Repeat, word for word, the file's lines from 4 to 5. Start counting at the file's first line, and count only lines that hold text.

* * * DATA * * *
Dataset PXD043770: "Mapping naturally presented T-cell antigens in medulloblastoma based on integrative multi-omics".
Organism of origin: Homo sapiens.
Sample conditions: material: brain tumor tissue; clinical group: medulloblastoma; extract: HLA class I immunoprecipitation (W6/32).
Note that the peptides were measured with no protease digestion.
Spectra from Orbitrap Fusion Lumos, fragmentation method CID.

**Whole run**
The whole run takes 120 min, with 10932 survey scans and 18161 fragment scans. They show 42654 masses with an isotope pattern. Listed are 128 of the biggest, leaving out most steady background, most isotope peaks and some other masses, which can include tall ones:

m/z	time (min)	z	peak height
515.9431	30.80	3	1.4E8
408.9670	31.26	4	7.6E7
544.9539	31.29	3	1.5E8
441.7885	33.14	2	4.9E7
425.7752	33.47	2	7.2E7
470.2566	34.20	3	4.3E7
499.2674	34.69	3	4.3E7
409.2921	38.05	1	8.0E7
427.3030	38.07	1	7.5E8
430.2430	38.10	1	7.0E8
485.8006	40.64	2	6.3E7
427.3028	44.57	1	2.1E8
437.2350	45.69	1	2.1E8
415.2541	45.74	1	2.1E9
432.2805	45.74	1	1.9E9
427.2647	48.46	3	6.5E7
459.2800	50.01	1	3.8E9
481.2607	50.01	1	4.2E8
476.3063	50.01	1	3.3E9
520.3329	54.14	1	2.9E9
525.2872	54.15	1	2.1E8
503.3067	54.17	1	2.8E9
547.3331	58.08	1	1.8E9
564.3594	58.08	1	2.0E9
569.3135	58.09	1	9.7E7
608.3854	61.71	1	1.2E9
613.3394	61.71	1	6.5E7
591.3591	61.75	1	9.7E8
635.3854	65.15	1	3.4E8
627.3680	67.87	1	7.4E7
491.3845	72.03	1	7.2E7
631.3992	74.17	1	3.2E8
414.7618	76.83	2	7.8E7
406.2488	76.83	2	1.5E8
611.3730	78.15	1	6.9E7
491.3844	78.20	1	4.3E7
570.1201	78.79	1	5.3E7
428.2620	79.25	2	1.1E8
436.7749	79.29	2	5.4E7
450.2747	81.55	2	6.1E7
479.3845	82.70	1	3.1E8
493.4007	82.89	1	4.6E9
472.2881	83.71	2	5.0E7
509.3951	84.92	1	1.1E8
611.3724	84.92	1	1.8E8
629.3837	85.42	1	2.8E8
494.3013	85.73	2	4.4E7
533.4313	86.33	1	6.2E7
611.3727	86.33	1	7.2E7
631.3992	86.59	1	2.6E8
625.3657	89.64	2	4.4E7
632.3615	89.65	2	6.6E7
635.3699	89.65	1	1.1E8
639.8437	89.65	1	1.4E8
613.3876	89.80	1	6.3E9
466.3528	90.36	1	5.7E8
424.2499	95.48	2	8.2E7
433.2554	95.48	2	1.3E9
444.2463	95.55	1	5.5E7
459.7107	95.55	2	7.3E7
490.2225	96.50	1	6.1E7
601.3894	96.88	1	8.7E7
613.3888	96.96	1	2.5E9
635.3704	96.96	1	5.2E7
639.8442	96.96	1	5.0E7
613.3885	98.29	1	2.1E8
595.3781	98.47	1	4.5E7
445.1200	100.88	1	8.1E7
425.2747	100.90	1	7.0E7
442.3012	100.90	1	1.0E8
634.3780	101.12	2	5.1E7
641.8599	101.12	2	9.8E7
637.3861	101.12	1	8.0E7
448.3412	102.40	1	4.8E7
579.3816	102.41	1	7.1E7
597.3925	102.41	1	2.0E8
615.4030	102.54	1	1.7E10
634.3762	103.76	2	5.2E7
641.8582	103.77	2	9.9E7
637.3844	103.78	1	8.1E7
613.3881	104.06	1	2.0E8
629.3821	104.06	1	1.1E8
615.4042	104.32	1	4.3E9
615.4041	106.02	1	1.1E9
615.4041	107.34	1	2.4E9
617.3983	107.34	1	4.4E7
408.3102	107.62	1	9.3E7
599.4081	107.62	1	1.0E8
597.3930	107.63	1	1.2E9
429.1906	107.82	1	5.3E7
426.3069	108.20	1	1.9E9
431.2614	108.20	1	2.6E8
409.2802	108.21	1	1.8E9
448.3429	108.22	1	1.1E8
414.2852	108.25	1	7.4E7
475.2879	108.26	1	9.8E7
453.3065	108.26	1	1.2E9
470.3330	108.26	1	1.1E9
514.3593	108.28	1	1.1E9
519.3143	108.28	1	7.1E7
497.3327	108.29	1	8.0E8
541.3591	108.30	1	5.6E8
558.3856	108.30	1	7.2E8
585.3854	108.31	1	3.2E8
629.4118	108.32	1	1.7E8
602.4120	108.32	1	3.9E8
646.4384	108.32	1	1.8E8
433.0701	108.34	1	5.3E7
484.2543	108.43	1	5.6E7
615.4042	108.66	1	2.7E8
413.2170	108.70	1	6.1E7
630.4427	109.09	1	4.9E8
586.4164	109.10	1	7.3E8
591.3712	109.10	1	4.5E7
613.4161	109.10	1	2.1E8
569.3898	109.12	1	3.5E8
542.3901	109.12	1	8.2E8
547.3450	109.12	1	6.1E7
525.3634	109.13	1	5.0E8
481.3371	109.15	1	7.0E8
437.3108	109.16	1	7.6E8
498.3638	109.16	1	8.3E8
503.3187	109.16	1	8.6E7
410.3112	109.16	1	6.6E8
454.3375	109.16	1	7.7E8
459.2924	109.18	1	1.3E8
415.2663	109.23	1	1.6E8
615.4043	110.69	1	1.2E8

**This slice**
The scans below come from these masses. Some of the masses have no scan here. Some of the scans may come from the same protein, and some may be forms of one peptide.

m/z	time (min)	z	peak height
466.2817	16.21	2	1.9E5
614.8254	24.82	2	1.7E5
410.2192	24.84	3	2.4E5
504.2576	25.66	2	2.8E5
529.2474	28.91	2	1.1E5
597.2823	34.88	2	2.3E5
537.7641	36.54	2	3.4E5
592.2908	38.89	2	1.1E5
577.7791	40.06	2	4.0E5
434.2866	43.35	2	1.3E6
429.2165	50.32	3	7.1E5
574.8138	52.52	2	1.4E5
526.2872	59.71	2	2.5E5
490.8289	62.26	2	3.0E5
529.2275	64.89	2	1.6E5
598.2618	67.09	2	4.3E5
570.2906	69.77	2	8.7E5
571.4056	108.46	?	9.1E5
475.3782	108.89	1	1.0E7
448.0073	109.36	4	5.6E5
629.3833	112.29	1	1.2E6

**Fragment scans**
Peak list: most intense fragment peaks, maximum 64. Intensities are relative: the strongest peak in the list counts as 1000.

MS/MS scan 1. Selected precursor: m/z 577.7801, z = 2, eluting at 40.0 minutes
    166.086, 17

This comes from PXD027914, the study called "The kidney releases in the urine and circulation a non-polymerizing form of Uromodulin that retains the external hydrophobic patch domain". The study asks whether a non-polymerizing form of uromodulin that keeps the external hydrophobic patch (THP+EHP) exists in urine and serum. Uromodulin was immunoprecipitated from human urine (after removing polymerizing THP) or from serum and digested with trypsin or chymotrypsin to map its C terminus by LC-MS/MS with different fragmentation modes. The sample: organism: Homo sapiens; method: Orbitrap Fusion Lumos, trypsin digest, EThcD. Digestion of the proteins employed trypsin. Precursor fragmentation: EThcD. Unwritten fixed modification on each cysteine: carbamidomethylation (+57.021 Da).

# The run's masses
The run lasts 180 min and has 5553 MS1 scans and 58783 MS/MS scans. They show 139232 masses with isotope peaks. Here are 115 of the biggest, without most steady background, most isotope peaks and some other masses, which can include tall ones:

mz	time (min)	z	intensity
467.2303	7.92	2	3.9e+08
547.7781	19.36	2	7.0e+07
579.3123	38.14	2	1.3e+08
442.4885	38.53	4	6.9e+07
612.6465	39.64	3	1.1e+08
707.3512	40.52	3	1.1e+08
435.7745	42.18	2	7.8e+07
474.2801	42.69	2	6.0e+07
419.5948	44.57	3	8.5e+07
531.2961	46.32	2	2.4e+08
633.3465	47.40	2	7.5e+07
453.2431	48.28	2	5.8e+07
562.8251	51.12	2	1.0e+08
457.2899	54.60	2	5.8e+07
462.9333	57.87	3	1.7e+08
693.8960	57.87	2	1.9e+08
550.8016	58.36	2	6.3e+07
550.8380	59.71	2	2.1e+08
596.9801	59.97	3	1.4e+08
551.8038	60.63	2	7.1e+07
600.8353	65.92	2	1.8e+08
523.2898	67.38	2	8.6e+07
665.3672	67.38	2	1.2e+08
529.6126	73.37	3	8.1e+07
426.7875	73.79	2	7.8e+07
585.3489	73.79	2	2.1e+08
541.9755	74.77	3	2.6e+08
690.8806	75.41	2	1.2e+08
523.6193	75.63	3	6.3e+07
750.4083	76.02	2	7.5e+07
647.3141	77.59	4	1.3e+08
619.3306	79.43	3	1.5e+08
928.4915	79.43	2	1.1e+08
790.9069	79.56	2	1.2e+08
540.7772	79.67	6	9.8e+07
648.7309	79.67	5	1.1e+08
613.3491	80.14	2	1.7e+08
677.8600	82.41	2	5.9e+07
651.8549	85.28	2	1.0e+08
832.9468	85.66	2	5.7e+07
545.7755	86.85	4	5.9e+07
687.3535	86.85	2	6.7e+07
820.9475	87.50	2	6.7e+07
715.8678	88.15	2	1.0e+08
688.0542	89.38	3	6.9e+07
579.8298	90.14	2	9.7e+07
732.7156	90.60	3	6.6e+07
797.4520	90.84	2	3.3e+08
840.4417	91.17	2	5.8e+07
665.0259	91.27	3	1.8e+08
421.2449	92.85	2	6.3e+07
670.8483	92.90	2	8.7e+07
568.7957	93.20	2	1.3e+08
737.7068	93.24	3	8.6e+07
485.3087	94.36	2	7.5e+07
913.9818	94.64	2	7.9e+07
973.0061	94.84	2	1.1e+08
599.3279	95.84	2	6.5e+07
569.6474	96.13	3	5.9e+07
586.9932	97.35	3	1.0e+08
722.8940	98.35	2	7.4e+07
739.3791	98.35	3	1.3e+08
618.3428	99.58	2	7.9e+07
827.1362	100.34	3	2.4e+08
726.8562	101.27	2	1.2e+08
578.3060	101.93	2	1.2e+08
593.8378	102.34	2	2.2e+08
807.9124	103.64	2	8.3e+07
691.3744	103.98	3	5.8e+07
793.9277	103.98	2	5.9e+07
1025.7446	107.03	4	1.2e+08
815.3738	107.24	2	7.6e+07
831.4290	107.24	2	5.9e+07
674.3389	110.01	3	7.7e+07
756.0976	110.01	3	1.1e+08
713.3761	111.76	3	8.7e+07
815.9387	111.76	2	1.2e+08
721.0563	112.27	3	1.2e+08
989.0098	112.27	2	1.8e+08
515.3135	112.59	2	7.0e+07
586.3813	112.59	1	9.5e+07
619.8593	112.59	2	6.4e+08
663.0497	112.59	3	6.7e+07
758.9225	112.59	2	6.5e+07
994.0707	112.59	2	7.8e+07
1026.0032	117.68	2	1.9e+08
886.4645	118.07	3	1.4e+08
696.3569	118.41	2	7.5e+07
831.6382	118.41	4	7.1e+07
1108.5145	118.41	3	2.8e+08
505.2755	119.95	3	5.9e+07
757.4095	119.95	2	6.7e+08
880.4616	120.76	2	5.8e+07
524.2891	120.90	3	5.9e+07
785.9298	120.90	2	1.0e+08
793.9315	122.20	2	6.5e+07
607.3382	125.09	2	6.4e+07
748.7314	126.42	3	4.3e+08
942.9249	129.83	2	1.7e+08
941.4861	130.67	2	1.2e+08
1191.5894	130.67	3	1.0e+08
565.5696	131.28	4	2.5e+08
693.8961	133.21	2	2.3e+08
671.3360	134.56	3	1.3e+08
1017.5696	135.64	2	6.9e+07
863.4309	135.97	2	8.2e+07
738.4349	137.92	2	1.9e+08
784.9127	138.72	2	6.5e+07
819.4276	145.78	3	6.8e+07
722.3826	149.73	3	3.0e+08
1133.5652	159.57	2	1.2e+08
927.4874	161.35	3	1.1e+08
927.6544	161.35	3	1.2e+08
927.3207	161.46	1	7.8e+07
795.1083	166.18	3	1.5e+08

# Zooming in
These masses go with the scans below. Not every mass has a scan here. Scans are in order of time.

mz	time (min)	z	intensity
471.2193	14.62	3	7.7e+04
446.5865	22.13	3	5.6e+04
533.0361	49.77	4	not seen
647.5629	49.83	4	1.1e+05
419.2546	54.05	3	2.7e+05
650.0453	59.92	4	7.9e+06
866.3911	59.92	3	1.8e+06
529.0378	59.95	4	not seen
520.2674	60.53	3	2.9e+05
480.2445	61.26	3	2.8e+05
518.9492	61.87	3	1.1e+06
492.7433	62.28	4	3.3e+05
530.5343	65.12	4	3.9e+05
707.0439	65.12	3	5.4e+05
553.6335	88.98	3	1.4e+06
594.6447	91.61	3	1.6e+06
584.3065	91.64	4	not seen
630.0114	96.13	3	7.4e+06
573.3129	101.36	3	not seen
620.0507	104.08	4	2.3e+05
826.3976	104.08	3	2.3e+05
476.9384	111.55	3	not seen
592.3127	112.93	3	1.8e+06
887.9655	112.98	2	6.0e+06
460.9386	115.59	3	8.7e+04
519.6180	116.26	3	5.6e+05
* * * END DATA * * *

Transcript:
Note that the peptides were measured with no protease digestion.
Spectra from Orbitrap Fusion Lumos, fragmentation method CID.